Today I finished the second of two patchwork grocery bags started a few weeks back.
One of these bags is listed in my etsy shop and the other will be added there soon (second bag is listed here). A few other things are priority at the moment, but as soon as I have more photos of the second bag it will be posted on etsy (or get in touch).
I start with a Log Cabin patchwork layout, but sometimes break up some of the "logs" by piecing together smaller pieces and then sewing those to the foundation. I also don't adhere to a strict log cabin layout, which is basically spiraling out from one center patch of fabric. I just get the surface covered one way or another.
While piecing the fabrics together I also try to keep in mind some of the sides and bottom won't be very visible once the bag is finished.
When selecting fabrics, I pick a floral with several colors and then add in other fabrics with those same colors. In this case the brown floral is my guide fabric. I start with one squarish patch centered/off centered about a 1/3 of the way down from the top, and then work out from there until the entire surface is covered.
When you are doing this sometimes you'll misjudge how much fabric is needed, and if it is just a 1/4" or so that doesn't end up covered along an edge or two, it still works out ok. It's best to make patchwork pieces first and then if the entire surface doesn't end up covered, these pieces can be cut smaller than the dimensions listed in the pattern. Then simply cut all other pieces to the same size.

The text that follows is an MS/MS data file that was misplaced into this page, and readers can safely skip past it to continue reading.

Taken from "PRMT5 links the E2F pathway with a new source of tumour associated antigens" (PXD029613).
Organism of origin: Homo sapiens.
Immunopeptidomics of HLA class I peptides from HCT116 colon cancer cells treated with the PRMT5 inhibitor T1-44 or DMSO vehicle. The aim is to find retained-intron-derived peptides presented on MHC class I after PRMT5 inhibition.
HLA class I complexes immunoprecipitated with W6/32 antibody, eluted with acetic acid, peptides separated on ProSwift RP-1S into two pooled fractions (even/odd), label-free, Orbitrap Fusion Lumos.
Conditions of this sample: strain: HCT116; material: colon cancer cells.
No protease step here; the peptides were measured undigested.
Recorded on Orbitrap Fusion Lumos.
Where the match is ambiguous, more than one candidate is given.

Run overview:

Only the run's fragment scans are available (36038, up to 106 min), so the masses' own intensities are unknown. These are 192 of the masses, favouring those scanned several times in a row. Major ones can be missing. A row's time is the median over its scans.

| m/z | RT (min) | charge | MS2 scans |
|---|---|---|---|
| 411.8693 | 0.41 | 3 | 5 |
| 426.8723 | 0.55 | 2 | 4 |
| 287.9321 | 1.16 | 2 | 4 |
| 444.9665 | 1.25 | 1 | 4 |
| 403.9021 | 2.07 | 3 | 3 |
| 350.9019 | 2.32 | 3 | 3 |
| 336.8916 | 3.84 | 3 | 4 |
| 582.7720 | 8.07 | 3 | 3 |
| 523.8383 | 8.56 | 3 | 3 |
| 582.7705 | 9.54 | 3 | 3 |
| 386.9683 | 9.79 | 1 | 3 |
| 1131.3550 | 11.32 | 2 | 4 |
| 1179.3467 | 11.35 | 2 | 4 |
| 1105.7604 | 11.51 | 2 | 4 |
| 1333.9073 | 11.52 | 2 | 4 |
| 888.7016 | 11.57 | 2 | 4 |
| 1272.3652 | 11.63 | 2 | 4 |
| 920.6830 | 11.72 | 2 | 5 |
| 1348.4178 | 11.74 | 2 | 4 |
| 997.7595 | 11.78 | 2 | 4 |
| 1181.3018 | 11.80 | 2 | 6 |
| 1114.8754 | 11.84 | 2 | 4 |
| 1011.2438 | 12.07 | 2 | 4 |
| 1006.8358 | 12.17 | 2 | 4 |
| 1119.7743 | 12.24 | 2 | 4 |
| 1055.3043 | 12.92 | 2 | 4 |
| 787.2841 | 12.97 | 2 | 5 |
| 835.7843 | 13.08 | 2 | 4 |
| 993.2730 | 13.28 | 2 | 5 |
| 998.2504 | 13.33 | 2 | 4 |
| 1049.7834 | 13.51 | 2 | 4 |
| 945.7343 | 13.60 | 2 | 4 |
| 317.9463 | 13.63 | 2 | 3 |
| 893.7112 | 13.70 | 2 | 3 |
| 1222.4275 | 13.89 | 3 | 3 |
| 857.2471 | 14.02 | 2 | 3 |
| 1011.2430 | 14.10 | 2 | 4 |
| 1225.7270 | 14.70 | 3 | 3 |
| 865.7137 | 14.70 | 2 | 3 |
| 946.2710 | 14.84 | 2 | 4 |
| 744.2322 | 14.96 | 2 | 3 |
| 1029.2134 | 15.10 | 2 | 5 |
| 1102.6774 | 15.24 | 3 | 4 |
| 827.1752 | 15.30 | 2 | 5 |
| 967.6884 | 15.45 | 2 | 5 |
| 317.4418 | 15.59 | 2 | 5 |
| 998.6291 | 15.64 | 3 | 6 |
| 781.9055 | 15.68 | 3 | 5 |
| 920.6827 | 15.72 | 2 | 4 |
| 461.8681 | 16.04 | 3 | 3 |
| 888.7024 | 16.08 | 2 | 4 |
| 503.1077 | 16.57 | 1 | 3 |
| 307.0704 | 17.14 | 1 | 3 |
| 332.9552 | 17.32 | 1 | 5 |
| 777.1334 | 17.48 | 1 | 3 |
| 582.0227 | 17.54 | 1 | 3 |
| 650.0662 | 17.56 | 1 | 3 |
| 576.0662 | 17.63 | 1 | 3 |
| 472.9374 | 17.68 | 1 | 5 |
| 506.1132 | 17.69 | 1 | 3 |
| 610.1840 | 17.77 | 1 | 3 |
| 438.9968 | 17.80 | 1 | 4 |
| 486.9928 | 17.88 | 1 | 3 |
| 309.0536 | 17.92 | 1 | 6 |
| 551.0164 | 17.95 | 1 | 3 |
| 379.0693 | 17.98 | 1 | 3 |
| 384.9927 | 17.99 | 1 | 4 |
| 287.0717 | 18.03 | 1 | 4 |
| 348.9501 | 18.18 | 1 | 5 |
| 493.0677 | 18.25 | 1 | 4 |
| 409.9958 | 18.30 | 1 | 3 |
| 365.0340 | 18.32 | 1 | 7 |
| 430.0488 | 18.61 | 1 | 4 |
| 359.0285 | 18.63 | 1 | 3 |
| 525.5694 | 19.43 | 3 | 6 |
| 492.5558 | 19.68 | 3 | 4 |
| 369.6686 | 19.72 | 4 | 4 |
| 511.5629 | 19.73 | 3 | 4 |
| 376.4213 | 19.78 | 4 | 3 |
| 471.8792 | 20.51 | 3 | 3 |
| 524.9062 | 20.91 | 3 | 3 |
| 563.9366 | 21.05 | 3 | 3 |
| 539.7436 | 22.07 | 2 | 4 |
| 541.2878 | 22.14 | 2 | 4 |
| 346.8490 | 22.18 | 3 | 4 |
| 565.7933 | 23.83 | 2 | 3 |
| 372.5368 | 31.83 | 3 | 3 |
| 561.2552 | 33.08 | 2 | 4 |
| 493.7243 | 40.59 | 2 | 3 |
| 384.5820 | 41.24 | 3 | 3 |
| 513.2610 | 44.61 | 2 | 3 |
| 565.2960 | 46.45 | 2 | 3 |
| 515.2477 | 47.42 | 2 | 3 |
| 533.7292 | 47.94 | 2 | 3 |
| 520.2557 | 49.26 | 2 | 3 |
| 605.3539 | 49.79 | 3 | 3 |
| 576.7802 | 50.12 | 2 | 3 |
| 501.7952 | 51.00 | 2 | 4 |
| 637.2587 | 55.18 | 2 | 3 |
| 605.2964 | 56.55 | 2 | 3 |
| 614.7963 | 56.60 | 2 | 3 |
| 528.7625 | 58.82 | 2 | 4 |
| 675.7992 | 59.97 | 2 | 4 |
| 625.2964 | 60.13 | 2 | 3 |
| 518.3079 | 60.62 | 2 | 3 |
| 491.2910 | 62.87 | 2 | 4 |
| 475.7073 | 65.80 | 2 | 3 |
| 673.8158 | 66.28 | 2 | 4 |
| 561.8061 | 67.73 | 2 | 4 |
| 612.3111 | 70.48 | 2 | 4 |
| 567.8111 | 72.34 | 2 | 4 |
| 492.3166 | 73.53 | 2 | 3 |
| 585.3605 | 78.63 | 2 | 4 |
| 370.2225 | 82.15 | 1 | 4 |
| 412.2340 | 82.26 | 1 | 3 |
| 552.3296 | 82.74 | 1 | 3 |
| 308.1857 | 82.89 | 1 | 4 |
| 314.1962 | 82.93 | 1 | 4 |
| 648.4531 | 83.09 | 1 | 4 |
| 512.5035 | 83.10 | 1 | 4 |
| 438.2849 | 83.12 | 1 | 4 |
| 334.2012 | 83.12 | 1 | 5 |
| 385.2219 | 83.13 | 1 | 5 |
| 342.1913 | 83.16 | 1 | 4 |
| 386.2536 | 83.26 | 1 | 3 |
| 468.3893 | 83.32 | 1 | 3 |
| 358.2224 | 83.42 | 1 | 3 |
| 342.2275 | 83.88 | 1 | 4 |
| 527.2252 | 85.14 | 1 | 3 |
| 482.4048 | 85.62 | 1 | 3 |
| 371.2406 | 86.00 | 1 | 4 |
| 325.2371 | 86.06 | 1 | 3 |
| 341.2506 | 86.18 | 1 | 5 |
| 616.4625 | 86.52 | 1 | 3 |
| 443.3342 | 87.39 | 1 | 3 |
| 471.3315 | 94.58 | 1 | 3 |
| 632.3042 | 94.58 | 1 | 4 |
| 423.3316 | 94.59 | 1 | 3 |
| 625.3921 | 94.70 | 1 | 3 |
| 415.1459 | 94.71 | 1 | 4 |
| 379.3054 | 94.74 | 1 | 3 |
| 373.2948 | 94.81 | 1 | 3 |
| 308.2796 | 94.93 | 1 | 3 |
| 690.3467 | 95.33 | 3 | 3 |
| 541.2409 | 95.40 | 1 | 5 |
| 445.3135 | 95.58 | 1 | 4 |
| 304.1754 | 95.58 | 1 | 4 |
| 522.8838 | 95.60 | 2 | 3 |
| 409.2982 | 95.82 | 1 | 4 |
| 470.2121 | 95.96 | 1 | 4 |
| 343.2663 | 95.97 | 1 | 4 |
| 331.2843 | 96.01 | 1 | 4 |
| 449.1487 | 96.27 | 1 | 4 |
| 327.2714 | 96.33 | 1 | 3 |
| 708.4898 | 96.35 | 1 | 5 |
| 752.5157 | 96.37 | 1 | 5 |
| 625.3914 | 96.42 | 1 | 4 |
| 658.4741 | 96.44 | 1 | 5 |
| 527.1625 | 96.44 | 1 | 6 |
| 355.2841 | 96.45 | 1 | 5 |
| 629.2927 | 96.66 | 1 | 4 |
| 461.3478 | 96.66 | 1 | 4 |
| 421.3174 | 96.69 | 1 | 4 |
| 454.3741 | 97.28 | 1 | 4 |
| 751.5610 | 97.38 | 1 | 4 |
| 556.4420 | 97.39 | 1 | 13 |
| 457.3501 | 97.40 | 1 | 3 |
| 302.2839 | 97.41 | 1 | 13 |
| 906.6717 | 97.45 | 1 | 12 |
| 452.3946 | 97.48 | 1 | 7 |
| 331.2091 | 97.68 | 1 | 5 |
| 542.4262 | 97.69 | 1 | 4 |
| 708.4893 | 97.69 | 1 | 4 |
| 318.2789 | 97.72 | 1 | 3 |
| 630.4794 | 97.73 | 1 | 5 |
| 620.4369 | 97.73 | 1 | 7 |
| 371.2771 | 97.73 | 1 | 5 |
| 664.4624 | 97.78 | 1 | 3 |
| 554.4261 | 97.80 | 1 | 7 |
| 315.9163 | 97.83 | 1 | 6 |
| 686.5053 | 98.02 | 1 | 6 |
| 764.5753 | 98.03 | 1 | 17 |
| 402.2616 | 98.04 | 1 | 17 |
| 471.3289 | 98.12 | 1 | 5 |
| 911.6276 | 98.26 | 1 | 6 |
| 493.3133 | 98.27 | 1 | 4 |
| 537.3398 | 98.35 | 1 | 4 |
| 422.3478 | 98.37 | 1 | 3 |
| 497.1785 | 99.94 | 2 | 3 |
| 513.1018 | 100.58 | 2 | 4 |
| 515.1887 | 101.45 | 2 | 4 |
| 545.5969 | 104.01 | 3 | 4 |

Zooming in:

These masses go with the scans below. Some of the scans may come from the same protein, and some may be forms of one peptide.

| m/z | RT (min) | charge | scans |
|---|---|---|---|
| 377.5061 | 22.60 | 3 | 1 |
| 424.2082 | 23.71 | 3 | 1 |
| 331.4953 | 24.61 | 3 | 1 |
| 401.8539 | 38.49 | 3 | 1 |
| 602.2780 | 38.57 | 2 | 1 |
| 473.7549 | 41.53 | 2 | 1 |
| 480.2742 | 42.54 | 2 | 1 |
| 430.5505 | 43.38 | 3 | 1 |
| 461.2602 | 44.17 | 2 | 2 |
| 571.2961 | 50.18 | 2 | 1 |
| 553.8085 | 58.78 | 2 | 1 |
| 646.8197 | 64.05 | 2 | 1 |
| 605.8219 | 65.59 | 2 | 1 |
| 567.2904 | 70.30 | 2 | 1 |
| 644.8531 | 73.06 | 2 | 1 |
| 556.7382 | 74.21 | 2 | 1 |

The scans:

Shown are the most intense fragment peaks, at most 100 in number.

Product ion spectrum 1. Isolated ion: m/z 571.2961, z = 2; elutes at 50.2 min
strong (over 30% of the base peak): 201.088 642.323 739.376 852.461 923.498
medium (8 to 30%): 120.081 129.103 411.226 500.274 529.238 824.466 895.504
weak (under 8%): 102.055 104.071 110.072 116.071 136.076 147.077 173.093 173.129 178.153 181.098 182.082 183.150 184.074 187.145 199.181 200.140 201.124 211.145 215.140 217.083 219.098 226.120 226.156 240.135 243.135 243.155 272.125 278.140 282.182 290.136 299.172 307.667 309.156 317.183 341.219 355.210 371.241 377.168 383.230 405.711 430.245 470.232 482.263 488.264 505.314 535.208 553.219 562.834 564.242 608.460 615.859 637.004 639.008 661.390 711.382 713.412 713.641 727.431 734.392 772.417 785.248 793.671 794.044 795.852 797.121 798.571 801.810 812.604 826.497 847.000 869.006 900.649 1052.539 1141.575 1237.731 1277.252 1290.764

After sewing the patchwork panels, I trace the outline of the piece, and then baste 1/8" in from the outline all the way around.
The basting keeps the seams from starting to split open after it's cut, or while it's being sewn. Most of the time they don't split, but when they do it's a pain, and they might need to be resewn. So don't skip basting.
A few other things I do when making these bag in patchwork are to make both sides of the handles and the opposite side of the bag all from the same fabric, and add an extra layer of fabric inside the handles.
Keeping the other side of the bag to one fabric (ticking stripes or another striped fabric is perfect) gives it some coherence and keeps it from becoming too chaotic.
Because the finished bag is heavier with the extra layer of muslin and the patches of fabric, adding an extra layer in the handles keeps them feeling in balance with the rest of the bag.